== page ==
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Near v. Minnesota - 283 U.S. 697, 51 S. Ct. 625 (1931)

Rule:

The recognition of authority to impose previous restraint upon publication in order to protect the community against the circulation of charges of misconduct, and especially of official misconduct, necessarily would carry with it the admission of the authority of the censor against which the constitutional barrier was erected. The preliminary freedom, by virtue of the very reason for its existence, does not depend on proof of truth. 

Facts:

A 1925 Minnesota Act provided for the abatement, as a public nuisance, of a "malicious, scandalous and defamatory newspaper, magazine or other periodical." Defendant appellant Near published articles that charged in substance that a Jewish gangster was in control of gambling, bootlegging and racketeering in Minneapolis, and that law enforcing officers and agencies were not energetically performing their duties. Under the statute, an injunction was issued against defendant to prohibit it from printing its newspaper based on claims that it was malicious, lewd, and defamatory. The defendant argued that the statute unfairly denied it liberty of press because an injunction issued under the statute would restrain any future newspaper publication. The state appellate court affirmed. Defendant appellant sought further review.

Issue:

Does the issuance of an injunction, pursuant to a 1925 state nuisance law, prohibiting the publication of the article by defendant newspaper violate its freedom of speech and of the press?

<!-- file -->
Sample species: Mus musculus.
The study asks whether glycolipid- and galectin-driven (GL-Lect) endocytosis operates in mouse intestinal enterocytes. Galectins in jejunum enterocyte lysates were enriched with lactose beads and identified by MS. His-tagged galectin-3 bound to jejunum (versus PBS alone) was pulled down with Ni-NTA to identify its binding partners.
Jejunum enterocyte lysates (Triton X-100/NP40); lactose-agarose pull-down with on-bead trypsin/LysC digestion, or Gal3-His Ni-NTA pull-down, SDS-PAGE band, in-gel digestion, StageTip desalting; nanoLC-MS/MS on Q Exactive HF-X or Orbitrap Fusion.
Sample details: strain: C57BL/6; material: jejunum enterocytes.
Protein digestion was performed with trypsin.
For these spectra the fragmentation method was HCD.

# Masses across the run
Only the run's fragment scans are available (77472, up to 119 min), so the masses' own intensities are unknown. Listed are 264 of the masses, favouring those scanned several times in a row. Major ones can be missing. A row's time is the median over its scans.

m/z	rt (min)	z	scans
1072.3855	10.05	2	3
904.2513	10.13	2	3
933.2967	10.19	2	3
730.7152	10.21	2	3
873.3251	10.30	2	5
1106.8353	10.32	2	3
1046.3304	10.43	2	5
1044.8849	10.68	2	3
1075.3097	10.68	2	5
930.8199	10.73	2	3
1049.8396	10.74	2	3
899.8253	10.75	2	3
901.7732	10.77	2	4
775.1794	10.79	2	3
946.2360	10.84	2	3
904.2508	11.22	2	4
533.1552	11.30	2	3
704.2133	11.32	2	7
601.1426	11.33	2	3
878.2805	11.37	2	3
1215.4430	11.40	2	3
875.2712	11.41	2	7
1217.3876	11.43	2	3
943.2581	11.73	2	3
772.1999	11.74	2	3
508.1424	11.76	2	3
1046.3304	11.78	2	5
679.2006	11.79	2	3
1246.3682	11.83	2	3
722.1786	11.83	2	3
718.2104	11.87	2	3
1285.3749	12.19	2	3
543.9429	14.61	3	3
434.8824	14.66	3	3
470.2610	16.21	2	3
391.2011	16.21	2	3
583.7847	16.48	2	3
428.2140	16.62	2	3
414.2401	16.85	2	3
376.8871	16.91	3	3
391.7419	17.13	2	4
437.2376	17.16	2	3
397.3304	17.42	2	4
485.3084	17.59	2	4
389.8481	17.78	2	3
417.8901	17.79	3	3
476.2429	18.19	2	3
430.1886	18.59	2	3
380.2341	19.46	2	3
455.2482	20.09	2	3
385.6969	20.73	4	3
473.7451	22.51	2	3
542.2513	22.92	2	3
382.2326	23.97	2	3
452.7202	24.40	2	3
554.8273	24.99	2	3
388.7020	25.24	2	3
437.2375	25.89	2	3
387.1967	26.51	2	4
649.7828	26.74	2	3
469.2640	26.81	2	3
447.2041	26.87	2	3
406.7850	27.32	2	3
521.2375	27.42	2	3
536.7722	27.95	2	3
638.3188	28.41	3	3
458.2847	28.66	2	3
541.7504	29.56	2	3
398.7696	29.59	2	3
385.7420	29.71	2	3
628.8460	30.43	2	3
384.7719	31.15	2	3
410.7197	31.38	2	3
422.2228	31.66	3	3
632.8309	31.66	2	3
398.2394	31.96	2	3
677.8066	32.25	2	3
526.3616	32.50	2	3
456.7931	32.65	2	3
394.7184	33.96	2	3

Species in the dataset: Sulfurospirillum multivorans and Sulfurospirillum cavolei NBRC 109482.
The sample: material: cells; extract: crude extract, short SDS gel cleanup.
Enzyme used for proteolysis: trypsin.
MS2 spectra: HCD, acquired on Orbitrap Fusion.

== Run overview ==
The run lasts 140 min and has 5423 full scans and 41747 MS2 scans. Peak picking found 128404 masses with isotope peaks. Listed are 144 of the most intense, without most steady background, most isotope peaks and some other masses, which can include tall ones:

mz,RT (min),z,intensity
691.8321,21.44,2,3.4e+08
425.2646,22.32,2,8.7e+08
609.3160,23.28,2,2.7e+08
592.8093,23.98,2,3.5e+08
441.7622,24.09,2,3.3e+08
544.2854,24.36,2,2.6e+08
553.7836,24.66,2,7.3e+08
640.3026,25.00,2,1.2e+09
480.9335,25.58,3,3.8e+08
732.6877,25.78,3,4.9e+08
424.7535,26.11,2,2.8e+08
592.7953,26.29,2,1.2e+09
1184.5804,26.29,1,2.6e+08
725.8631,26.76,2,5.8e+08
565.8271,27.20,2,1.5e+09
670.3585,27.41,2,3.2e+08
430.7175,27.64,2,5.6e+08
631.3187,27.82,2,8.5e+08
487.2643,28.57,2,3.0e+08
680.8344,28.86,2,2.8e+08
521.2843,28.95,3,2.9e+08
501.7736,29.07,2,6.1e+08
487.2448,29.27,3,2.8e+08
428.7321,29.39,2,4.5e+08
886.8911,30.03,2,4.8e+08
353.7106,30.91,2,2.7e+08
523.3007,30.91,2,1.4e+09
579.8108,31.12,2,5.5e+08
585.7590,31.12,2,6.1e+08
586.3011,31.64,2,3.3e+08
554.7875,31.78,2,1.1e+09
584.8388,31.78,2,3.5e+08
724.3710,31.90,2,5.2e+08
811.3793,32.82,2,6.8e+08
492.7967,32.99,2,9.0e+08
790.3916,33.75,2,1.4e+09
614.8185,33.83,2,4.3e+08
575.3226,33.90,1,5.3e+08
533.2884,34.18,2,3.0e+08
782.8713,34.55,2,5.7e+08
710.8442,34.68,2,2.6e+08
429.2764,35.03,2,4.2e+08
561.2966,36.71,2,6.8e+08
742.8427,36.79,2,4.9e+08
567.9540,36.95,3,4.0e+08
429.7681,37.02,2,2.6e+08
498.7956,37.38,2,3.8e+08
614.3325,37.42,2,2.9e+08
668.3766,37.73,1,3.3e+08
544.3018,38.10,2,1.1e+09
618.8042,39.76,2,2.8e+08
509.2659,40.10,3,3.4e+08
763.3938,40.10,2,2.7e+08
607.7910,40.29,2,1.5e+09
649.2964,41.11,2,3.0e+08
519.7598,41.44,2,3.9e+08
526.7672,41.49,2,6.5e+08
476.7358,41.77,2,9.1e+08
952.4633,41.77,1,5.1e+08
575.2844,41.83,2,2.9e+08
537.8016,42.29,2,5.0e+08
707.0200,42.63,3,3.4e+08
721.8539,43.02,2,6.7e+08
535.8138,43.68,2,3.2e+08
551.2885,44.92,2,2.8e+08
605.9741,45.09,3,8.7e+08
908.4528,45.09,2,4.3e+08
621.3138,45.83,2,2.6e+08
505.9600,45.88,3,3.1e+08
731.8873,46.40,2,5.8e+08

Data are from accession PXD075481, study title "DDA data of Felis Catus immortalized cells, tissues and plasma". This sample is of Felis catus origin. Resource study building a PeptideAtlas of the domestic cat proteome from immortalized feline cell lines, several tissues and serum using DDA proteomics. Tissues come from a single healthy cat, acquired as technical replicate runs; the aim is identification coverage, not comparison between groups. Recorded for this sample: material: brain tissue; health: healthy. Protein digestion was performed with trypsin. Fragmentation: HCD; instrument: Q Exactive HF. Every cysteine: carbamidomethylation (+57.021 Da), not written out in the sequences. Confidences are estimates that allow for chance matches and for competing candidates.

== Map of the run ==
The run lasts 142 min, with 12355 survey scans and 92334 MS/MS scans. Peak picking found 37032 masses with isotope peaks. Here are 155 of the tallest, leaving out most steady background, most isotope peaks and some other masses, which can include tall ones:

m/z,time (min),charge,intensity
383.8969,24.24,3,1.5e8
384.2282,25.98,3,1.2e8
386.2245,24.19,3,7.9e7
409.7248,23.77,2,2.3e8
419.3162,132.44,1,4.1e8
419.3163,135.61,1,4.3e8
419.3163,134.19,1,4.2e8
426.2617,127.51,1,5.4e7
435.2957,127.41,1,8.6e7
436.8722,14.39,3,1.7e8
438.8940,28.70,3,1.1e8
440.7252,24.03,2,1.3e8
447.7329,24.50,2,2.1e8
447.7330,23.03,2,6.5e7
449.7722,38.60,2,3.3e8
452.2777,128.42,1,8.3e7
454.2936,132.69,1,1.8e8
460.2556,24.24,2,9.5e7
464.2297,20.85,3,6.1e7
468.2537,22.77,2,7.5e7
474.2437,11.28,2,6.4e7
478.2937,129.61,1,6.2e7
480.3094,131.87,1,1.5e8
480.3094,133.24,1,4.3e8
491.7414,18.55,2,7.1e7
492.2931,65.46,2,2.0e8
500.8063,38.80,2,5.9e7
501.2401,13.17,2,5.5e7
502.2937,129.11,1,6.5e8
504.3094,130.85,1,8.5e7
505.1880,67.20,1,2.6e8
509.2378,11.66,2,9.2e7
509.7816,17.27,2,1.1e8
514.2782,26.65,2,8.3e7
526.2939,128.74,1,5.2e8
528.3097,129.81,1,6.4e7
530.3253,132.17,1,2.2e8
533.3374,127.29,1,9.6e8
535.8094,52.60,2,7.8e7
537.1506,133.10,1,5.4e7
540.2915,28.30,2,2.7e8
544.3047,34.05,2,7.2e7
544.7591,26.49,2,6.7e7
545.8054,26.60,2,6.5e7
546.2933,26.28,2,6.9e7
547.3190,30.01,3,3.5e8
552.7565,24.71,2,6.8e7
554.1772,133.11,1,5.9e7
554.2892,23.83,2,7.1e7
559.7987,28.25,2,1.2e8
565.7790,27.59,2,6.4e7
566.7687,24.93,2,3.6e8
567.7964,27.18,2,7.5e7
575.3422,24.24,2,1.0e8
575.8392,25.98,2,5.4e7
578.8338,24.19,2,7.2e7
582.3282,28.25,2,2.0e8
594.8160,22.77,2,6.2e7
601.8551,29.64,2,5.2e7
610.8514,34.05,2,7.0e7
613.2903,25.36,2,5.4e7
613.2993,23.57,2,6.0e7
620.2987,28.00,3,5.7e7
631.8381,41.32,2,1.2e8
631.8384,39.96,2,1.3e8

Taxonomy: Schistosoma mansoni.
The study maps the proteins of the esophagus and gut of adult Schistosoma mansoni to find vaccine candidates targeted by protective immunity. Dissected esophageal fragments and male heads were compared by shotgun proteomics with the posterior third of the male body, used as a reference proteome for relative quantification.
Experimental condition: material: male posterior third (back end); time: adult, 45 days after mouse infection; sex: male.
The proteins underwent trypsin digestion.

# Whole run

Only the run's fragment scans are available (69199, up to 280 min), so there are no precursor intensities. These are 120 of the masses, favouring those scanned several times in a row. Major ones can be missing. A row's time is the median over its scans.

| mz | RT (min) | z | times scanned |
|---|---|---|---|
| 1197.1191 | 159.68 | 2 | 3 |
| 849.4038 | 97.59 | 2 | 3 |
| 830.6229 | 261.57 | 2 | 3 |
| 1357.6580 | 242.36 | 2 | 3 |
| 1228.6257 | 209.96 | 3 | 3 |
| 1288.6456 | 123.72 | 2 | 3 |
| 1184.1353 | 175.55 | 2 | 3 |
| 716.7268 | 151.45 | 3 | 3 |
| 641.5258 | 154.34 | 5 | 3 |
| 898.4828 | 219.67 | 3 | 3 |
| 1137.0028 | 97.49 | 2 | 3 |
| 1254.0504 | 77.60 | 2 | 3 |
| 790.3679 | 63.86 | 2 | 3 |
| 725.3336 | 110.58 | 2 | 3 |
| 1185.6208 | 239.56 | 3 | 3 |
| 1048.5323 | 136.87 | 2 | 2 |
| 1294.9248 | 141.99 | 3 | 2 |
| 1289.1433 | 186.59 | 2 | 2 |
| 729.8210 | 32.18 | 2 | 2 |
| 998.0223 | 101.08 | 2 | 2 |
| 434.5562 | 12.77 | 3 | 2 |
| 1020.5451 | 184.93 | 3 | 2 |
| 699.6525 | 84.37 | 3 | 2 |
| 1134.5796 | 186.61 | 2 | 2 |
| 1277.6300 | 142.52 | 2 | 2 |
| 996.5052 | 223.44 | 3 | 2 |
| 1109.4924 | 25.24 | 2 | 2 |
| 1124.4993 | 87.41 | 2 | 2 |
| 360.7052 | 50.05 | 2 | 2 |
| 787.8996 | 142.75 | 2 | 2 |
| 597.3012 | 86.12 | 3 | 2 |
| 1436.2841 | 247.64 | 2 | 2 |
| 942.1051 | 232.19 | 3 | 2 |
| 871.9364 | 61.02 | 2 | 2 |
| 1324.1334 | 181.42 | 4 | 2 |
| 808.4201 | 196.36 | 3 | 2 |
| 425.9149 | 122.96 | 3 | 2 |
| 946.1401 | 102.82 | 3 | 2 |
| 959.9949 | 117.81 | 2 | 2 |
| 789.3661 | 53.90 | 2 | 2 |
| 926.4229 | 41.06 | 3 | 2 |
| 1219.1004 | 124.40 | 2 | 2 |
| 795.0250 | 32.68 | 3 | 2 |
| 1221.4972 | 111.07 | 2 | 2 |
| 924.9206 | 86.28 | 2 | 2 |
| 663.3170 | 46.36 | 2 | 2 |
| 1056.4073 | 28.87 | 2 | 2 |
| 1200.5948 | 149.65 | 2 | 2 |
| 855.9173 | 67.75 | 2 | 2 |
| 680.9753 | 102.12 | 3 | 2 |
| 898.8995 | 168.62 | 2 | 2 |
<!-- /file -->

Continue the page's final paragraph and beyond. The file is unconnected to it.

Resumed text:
Answer:

Yes.

Conclusion:

The Supreme Court of the United States reversed the previous rulings. The Court held that the Minnesota nuisance statute of 1925, as applied against the newspaper publisher, infringed the freedom of the press guaranteed by the Fourteenth Amendment. The language of the statute at issue placed a prior restraint on the newspaper publisher to avoid language that might not be protected, thereby denying him the right of publication. This freedom, by virtue of its very reason for its existence, did not depend on proof of truth. The Court explained that the Minnesota statute cannot be justified by reason of the fact that the publisher is permitted to show, before injunction issues, that the matter published is true and is published with good motives and for justifiable ends. If such a statute, authorizing suppression and injunction on such a basis, is constitutionally valid, it would be equally permissible for the legislature to provide that at any time the publisher of any newspaper could be brought before a court. The Court concluded that, so far as it authorized the proceedings in this action under the 1925 statute, to be an infringement of the liberty of the press guaranteed by the Fourteenth Amendment. The Court qualified its holding by adding that the instant decision rests upon the operation and effect of the statute, without regard to the question of the truth of the charges contained in the defendant's periodical.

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